Murdaugh's fall from grace ends in life sentence for murder
In the culmination of the once-prominent lawyer's fall from grace, Alex Murdaugh was sentenced to life in prison without parole Friday after being convicted of murdering his wife and son.
Judge Clifton Newman asked Murdaugh if he had anything he wanted to say before sentencing him to two consecutive life terms, and the South Carolina attorney maintained his innocence.
"As I tell you again, I respect this court. But I am innocent. I would never under any circumstances hurt my wife Maggie and I would never under any circumstances hurt my son Paul-Paul," Murdaugh responded.
"And it might not have been you. It might have been the monster you become when you take 15, 20, 30, 40, 50, 60 opioid pills. Maybe you become another person," Newman replied, noting Murdaugh's decadeslong addiction to painkillers.
In lengthy comments, Newman asked Murdaugh what he meant when he said "oh, what a tangled web we weave" while on the stand in his own defense, when he admitted lying to investigators about being at the kennels where Maggie and Paul Murdaugh were killed.
"I meant when I lied, I continued to lie," Murdaugh replied.
"And the question is when will it end? You continued to lie and lie throughout your testimony," Newman said.
Newman also touched on the Murdaugh family's history as they stood in a courtroom on the circuit where his father, grandfather and great-grandfather tried cases as the elected prosecutor for more than 80 years.
"A lawyer, a person from a respected family who has controlled justice in this community for over a century. A person whose grandfather's portrait hangs at the back of the courthouse that I had to have ordered removed in order to ensure a fair trial," Newman said.
Prosecutor Creighton Waters said none of the victims of the crime — members of Murdaugh's family and the parents and relatives of his wife — wished to speak on behalf of the prosecution before sentencing.
"The depravity, the callousness, the selfishness of these crimes are stunning. The lack of remorse and the effortless way in which he is, including here, sitting right over there in this witness stand — your honor, a man like that, a man like this man, should never be allowed to be among free, law abiding citizens," Waters said.
Outside the courthouse Friday, Tracy Kinsinger, 58, had one goal: to ensure that Murdaugh saw his homemade sign reading "Murderer" that he made after a "mad dash" to Walmart for crafting supplies. For Kinsinger, who came from Beaufort, South Carolina, the outcome was a vindication of the legal system.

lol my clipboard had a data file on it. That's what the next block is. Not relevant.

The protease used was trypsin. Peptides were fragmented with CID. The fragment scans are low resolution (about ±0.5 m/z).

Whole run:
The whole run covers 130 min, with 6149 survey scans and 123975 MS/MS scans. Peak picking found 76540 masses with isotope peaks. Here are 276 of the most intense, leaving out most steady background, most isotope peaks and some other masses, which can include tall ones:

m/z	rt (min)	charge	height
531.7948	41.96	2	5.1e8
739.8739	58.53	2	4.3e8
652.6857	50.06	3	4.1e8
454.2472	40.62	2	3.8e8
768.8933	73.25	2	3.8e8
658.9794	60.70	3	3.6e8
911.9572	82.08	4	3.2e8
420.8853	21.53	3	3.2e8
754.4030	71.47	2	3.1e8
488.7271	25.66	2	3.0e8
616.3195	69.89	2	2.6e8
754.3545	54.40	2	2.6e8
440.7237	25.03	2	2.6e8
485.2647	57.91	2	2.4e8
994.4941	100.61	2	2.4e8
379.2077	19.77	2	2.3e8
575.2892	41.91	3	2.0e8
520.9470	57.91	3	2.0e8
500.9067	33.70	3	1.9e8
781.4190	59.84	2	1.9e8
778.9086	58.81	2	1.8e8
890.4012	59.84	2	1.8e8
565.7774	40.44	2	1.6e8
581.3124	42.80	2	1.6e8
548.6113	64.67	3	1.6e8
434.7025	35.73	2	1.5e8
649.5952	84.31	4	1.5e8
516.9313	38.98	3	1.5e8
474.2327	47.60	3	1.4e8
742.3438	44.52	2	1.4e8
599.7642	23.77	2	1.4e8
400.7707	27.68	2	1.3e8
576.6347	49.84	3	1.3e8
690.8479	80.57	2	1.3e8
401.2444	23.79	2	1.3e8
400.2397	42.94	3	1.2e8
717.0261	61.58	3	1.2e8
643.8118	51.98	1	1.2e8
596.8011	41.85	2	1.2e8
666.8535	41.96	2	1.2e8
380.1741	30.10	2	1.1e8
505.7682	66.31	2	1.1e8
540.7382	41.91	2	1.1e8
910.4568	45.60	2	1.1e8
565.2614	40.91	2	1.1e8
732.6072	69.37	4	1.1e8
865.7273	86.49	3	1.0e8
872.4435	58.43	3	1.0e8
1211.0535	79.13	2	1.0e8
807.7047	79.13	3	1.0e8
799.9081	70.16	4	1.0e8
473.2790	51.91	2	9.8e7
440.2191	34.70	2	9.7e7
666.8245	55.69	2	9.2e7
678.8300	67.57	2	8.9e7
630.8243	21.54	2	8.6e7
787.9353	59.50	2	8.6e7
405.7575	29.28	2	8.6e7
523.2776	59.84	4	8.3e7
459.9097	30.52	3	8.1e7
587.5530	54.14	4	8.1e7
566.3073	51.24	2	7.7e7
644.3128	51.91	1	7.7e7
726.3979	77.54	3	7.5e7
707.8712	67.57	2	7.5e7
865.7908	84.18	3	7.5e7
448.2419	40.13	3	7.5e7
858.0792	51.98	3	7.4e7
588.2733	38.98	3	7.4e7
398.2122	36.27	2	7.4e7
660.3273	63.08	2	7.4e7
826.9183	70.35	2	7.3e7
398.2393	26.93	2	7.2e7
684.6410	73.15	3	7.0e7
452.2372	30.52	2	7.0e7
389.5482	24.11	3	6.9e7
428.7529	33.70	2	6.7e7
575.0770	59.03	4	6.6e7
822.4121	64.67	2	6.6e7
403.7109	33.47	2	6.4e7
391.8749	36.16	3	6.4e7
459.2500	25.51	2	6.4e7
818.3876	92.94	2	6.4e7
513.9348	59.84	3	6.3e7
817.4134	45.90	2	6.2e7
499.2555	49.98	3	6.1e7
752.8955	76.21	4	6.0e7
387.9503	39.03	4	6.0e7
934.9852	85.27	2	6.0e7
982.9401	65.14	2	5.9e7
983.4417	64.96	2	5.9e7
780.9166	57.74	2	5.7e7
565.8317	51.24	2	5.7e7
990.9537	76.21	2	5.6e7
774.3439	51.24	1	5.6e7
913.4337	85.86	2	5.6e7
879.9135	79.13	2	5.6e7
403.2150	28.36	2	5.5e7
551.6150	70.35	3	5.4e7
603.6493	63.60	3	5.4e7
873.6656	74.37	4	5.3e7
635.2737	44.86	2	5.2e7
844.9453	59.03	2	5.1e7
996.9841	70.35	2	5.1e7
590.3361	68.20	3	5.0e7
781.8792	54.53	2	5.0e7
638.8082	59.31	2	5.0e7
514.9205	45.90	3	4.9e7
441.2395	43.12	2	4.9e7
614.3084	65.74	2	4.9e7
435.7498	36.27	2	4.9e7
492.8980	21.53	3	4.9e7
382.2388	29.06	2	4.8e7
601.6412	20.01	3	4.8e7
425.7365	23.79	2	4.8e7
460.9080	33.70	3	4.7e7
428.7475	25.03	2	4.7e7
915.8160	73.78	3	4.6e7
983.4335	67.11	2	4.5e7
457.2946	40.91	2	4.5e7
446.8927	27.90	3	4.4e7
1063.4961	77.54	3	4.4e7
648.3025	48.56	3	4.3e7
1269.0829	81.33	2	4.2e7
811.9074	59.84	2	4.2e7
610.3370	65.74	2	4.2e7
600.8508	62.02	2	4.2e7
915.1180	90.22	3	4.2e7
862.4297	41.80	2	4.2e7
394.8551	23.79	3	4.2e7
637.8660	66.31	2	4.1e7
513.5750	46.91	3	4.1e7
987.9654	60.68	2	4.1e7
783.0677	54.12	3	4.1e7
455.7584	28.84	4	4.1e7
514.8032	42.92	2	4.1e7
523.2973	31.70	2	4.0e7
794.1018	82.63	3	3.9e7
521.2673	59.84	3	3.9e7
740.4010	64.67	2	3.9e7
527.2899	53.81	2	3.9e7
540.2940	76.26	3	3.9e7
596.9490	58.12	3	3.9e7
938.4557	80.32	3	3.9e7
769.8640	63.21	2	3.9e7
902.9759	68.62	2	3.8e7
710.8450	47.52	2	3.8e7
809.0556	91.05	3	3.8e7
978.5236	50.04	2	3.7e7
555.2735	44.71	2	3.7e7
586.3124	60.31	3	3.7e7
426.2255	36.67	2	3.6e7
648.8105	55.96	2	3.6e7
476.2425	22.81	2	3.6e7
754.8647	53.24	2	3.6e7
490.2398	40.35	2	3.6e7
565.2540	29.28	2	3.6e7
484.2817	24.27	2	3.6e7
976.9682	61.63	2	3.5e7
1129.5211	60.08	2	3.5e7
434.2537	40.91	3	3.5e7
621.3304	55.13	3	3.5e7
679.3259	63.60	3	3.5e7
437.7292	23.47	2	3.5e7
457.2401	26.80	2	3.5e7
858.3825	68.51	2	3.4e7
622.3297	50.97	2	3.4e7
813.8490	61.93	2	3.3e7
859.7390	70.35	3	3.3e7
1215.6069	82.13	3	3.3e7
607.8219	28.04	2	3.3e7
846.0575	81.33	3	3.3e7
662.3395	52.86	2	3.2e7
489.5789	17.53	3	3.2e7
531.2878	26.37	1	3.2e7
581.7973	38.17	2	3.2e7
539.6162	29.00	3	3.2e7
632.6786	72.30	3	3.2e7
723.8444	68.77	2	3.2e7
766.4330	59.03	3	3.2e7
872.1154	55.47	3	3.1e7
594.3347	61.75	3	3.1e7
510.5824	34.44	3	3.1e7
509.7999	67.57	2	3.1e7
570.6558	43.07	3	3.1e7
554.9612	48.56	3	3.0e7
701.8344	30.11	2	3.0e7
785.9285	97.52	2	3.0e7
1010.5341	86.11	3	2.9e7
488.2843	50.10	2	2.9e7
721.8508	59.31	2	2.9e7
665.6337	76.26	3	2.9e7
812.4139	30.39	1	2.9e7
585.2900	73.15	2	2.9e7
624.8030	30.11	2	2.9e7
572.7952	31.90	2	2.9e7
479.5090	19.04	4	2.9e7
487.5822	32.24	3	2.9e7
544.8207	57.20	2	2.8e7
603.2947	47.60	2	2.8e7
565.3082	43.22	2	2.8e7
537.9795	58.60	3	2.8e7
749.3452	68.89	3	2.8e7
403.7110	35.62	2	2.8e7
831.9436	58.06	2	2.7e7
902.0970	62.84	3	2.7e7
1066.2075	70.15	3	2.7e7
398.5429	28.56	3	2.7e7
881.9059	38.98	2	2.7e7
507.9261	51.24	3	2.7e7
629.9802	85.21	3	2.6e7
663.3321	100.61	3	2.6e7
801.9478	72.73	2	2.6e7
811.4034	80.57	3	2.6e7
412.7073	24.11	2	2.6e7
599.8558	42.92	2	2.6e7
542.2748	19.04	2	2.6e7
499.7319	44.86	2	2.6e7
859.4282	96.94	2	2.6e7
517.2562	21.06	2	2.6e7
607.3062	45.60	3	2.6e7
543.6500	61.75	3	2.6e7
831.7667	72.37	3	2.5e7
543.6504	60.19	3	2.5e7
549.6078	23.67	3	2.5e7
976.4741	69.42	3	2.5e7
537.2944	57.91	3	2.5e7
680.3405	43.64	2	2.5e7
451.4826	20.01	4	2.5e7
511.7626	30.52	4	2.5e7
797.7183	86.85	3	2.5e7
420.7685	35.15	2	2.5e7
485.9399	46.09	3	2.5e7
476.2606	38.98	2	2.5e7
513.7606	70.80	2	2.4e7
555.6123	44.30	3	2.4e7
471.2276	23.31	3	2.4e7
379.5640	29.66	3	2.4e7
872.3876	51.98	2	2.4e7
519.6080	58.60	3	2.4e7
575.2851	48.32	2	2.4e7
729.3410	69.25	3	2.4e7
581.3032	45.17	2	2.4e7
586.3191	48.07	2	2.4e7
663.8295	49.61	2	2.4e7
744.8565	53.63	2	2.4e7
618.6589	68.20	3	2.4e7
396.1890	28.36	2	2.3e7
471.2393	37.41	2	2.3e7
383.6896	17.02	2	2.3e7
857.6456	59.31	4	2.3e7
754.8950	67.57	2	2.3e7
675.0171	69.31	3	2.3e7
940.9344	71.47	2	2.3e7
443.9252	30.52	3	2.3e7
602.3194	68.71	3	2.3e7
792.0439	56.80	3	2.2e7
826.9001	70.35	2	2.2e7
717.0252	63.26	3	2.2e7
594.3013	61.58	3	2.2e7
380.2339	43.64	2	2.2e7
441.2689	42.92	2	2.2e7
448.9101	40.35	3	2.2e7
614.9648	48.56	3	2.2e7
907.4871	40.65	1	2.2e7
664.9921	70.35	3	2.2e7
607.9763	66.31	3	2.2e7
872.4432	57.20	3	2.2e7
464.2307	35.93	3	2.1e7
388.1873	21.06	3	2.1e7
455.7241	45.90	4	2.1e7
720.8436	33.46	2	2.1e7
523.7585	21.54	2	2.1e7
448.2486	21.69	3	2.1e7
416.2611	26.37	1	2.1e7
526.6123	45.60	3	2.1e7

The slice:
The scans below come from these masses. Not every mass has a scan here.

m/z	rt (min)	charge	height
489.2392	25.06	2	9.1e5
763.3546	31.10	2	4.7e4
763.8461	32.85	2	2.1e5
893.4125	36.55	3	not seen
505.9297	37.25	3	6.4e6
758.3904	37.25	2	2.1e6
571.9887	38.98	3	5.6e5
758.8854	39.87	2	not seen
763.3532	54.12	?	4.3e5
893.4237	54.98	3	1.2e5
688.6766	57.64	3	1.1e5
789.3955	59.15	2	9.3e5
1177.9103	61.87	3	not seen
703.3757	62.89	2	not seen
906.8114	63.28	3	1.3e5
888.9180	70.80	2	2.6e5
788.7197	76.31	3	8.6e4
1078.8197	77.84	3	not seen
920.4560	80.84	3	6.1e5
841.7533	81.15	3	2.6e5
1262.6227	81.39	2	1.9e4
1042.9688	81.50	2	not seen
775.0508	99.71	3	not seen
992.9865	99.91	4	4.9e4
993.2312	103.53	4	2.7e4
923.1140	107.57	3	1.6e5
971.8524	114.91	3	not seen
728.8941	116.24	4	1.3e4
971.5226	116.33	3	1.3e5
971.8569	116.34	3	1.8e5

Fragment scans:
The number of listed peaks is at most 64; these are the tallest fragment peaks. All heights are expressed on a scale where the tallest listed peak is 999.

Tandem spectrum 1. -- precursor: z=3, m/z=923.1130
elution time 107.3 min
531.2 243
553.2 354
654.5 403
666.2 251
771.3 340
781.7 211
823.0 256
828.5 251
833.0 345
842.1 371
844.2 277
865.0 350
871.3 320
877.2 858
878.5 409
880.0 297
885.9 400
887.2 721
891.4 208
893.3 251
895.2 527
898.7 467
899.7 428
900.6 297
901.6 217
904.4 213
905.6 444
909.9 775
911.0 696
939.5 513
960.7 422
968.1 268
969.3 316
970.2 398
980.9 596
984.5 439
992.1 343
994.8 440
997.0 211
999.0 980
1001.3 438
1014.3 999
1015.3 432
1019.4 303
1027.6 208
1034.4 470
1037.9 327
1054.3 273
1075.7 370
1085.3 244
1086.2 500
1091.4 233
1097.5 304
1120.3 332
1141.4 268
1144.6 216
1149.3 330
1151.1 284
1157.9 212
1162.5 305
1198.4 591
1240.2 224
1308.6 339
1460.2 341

"The truth is he brought shame upon himself, his family, the community, his profession," Kinsinger said. "It's disgraceful."
Prosecutors asked for a life sentence to hold Murdaugh responsible for what they say are decades of lying, stealing and using his family's considerable clout in their tiny county to his advantage. The Colleton County jury deliberated for less than three hours before finding Murdaugh guilty of killing his 22-year-old son with a shotgun and his 52-year-old wife with a rifle on June 7, 2021.
Juror Craig Moyer told ABC News that when deliberations began, the jury immediately took a poll that came back with nine guilty votes. It didn't take long to convince the other three.
The juror agreed with prosecutors that the key piece of evidence was a video locked on his son's cellphone for a year — video shot minutes before the killings at the same kennels near where the bodies would be found.
The voices of all three Murdaughs can be heard on the video, though Alex Murdaugh had insisted for 20 months that he hadn't been at the kennels that night. When he took the stand in his own defense, the first thing he did was admit he had lied to investigators about being at the kennels, saying he was paranoid of law enforcement because he was addicted to opioids and had pills in his pocket the night of the killings.
"A good liar. But not good enough," Moyer said.
Prosecutors didn't have the weapons used to kill the Murdaughs or other direct evidence like confessions or blood spatter. But they had a mountain of circumstantial evidence, including the video putting Murdaugh at the scene of the killings five minutes before his wife and son stopped using their cellphones forever.
Through more than 75 witnesses and nearly 800 pieces of evidence, jurors heard about betrayed friends and clients, Murdaugh's failed attempt to stage his own death in an insurance fraud scheme, a fatal boat crash in which his son was implicated, the housekeeper who died in a fall in the Murdaugh home and the grisly scene of the killings.
The now-disbarred attorney admitted stealing millions of dollars from the family firm and clients, saying he needed the money to fund his drug habit. Before he was charged with murder, Murdaugh was in jail awaiting trial on about 100 other charges ranging from insurance fraud to tax evasion.
At a news conference after the sentencing, South Carolina Law Enforcement Division Chief Mark Keel said the case serves as a notice to anyone who aided in Murdaugh's dozens of other alleged crimes.
"Today is not the end. It's the next step in the long road to justice for every person who has been victimized by Alex Murdaugh," Keel said.
Find more AP coverage of the case: https://apnews.com/hub/alex-murdaugh
Jeffrey Collins reported from Columbia, South Carolina.